“It is beautiful here,” the wife said.
“Very beautiful,” the husband said.
When I finished my pink tea I felt more awake, but also calm. “Thank you,” I said.
“Of course,” the husband said.
“Of course,” the wife said.
I went to my yurt around back and lay out on the bed I was so tired from hiking but awake and calm in a way that is hard to describe. I put in my ear buds and listened to Beethoven’s Ninth and I was listening to it and drifting off much in the same way that I drifted off to Ambulance Blues next to Lake Merritt this afternoon and I did and then I was back up on that ledge at Chimney Rock out at Ghost Ranch with the red and yellow cliffs and blue lake and ancient volcano and fleet of white clouds scudding vividly except that this time I was not afraid of the ledge. This time out in front of me just beyond the ledge was a door (a portal) that had opened up and the silhouettes of two human figures stood in the door (the portal) and behind them was only this bright white light, but they were serving me pink tea like the Sufi mystics and I was reaching out for it and I can’t remember if I took it or if it was already in my hands or maybe that was what I was trying to figure out in my vision and then I rose up out of it and I was back in my bed in the yurt and now it was completely dark outside.
So it was in the middle of the day on the little hill next to the Children’s Fairyland sign next to the lake with the fountain splashing when my brother Jason sent me this text about a script he’s working on about a guy who works odd jobs, one of them being an Uber driver, and is estranged from his daughter who lives in Rio (Why Rio? I wondered) and this was the text: Should I call it My Bum Heart or Uberlifter or Women Who Rejected Me or The Rain Tree in the Golden Valley. I ignored it. Instead, I decided to listen to Neil Young with Crazy Horse and I nodded off to the final fuzzy distorted bars of Cinnamon Girl and I decided that that is the greatest closing to a rock and roll song ever and when I woke up again Cowgirl in the Sand was playing and I opened my eyes and Jason was standing there above me blocking my sun wearing his Ray-Bans that make him look sort of like Jason Patric in The Lost Boys. No kidding. He has the same thick curly hair and bone structure, and it occurs to me now that they both have the same name.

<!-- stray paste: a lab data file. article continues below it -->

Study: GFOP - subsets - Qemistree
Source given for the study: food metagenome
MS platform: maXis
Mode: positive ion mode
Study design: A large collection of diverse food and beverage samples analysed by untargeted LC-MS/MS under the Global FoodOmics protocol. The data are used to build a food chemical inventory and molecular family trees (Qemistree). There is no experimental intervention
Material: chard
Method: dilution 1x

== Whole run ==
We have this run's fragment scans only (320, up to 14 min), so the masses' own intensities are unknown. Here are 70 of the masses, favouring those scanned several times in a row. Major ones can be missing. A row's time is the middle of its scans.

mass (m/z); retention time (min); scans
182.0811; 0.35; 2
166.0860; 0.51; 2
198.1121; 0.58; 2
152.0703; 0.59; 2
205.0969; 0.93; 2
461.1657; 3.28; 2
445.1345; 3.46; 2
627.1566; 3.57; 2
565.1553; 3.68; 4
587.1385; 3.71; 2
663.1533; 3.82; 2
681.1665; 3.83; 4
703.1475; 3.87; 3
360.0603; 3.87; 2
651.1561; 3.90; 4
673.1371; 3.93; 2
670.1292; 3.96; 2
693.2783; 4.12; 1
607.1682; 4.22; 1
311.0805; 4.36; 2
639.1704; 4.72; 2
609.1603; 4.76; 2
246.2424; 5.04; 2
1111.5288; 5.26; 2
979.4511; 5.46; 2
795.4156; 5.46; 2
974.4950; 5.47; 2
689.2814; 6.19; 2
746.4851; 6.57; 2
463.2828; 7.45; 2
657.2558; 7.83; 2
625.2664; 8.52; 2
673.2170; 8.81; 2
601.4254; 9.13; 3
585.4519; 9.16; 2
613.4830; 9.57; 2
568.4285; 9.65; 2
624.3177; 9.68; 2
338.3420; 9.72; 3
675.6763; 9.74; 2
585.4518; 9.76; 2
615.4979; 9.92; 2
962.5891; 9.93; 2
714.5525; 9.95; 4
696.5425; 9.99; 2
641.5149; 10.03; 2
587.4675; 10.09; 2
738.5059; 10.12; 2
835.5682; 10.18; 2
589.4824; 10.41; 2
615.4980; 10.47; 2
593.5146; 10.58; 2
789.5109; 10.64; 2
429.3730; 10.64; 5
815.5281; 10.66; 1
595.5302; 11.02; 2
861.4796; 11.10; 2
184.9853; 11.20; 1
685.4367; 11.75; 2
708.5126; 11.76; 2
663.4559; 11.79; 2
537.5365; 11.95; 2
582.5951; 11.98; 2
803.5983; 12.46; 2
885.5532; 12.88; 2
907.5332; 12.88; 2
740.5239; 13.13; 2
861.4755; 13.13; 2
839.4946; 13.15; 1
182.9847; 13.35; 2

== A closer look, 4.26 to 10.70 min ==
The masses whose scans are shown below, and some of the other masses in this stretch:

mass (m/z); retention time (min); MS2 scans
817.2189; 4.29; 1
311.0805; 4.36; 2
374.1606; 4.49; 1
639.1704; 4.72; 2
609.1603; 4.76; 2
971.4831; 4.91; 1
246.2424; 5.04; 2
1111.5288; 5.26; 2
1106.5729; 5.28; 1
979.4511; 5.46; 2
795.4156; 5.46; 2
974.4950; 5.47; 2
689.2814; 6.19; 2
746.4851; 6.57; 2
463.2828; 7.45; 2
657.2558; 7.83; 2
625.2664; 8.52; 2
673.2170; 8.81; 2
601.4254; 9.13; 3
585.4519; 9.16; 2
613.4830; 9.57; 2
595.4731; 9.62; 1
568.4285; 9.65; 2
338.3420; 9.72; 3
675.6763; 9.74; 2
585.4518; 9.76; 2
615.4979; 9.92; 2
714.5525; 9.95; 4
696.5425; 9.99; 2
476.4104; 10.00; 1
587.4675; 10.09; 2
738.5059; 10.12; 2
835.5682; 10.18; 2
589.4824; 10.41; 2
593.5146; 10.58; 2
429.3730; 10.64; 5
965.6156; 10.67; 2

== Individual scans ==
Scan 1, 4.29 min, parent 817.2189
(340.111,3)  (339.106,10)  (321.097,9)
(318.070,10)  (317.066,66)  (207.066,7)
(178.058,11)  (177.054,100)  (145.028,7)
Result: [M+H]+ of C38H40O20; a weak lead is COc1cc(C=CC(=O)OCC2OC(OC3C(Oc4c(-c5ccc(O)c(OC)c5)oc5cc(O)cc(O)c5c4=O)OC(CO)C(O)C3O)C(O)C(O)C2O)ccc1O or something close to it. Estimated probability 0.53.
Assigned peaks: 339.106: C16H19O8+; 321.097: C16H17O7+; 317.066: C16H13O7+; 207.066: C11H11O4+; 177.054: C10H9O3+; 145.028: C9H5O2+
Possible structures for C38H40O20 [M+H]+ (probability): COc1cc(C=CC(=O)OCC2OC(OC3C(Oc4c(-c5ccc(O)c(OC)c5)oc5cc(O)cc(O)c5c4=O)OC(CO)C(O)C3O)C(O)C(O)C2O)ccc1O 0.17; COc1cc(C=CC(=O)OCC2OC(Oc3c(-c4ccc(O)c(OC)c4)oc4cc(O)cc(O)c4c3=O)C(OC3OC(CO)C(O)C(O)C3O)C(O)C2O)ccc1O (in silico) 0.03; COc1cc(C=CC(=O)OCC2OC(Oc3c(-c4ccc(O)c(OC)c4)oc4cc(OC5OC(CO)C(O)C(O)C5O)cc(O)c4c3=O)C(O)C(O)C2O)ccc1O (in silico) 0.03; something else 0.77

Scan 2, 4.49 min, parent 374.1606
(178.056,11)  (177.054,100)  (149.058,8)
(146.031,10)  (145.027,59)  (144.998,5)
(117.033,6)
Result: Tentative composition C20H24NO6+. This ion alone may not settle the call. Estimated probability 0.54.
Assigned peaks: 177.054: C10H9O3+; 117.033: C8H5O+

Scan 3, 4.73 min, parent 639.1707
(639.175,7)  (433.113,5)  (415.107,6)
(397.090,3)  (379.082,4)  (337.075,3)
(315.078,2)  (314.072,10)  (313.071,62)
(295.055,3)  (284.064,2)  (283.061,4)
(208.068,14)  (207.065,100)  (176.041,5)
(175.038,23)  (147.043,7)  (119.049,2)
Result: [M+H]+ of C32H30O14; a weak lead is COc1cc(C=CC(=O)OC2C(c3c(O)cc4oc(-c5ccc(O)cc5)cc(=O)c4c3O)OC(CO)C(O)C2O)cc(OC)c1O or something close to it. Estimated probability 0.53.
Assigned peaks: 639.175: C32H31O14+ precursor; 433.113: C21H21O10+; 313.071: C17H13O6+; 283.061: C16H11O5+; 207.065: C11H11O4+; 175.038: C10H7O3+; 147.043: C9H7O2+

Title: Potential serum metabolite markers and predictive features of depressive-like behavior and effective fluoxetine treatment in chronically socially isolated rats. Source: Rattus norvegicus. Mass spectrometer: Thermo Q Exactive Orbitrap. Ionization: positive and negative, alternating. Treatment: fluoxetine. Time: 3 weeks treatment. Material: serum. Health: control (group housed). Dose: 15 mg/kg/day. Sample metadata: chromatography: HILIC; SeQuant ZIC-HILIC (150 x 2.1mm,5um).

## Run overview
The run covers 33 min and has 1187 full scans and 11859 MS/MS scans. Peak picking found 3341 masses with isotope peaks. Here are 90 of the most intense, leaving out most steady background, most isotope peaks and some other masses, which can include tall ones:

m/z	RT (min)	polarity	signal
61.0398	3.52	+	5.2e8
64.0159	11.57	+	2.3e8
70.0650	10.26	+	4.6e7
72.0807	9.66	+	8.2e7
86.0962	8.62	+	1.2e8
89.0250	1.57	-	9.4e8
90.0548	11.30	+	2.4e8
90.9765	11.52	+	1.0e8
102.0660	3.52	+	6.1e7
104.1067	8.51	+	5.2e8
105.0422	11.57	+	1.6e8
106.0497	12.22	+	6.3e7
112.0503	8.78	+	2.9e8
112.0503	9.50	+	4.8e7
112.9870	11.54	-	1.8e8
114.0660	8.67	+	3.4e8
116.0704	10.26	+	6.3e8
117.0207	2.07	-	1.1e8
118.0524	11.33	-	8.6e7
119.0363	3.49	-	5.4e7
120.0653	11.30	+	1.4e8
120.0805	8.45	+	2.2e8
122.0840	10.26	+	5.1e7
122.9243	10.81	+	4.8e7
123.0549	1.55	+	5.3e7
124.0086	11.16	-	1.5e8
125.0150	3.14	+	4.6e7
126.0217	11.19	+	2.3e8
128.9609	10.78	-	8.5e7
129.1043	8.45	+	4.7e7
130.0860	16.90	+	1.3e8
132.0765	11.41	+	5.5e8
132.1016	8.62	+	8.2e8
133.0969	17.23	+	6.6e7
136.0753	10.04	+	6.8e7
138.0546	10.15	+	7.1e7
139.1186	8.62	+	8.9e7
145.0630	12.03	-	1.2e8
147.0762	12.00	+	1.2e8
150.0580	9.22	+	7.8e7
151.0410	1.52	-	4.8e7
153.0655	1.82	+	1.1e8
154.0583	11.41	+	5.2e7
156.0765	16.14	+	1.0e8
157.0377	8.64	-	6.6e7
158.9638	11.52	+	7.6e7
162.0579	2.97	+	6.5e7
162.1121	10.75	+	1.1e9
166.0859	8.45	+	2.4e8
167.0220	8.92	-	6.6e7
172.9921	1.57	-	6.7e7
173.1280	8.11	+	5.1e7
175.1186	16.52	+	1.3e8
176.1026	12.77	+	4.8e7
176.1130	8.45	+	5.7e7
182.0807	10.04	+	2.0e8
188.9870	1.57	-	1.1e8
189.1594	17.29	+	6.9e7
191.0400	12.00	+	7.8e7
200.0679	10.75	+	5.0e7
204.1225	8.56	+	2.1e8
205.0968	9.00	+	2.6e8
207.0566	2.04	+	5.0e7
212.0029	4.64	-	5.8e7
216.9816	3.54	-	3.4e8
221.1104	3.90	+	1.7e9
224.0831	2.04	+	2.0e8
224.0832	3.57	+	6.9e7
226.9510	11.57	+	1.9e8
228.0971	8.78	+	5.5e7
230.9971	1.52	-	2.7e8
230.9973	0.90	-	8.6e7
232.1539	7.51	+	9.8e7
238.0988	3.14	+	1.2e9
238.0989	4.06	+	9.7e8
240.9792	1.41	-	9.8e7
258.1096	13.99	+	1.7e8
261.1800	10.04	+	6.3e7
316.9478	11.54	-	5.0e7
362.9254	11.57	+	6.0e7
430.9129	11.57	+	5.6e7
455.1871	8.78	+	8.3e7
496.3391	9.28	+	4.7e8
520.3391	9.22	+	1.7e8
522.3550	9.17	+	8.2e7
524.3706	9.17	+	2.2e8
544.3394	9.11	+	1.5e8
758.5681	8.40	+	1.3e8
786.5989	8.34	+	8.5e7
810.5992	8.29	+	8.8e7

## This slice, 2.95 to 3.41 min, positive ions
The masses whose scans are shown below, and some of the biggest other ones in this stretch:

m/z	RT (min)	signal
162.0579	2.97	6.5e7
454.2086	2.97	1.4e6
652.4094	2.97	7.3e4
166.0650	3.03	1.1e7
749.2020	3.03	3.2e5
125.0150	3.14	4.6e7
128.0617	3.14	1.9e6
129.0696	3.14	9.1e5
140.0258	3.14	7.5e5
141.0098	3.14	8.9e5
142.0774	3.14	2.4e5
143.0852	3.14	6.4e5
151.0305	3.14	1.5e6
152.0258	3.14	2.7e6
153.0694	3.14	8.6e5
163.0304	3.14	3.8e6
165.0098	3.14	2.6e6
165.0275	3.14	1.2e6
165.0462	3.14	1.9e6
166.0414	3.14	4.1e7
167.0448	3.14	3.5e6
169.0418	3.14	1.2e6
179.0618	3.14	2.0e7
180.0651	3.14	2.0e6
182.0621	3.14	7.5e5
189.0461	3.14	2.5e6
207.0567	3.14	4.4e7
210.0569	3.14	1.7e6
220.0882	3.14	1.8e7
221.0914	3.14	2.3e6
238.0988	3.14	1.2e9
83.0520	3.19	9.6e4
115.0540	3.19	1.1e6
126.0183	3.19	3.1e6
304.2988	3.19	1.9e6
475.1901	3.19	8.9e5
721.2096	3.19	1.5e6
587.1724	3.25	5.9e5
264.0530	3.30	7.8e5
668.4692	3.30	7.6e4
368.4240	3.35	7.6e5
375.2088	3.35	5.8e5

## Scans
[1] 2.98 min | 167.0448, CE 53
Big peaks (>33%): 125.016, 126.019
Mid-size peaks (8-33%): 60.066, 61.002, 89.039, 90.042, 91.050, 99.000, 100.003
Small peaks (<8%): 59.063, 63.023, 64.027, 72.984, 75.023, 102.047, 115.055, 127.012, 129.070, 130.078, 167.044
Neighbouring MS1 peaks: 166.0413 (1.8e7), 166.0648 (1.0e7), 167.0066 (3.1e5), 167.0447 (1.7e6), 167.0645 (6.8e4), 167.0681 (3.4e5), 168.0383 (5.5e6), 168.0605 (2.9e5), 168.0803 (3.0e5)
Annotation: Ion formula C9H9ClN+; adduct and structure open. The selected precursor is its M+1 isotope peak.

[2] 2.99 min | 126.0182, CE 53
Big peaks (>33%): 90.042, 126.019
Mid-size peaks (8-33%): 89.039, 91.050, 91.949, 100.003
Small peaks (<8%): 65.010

“I thought you’d be here,” he said.
I squinted up at him sort of disappointed that he had come here to my spot because I was busy trying to melt into the earth as I said, but I said hey and rubbed my eyes and put on my Ray-Bans and sat up.
“So,” he began. “What are you doing?”
I wanted to say what does it look like I’m doing, but I didn’t. I told him how I was trying to waste my life out here and melt into the earth and he kind of chuckled, but I could tell he was a little concerned.
“Or at least raise my vitamin D levels.”
I couldn’t tell if he was giving me a puzzled look because he was wearing his sunglasses, but I imagined he was.
“I like the titles you sent me.” I paused. “For your script.”
“Oh yeah,” he laughed. “Which one?”
“Why not call it all three? Don’t settle for just one.”
He looked down at me and I looked up at him and then I lay back down on my back. “Can I sit down?” he asked.
“Be my guest.” Now I was happier that he’d come by but also wishing that he hadn’t. I had felt another portal coming on before he appeared but sometimes that happens. I think the moment will arrive and then it gets interrupted or it simply doesn’t and then there are other times when—Boom!—it does and everything opens up and there I am laying in the middle of it all, the sun setting and melting and I’m melting into the earth and generally wasting my life or at least trying to gather vitamin D from the final rays of sunlight and my brother Jason next to me thinking of titles for his script.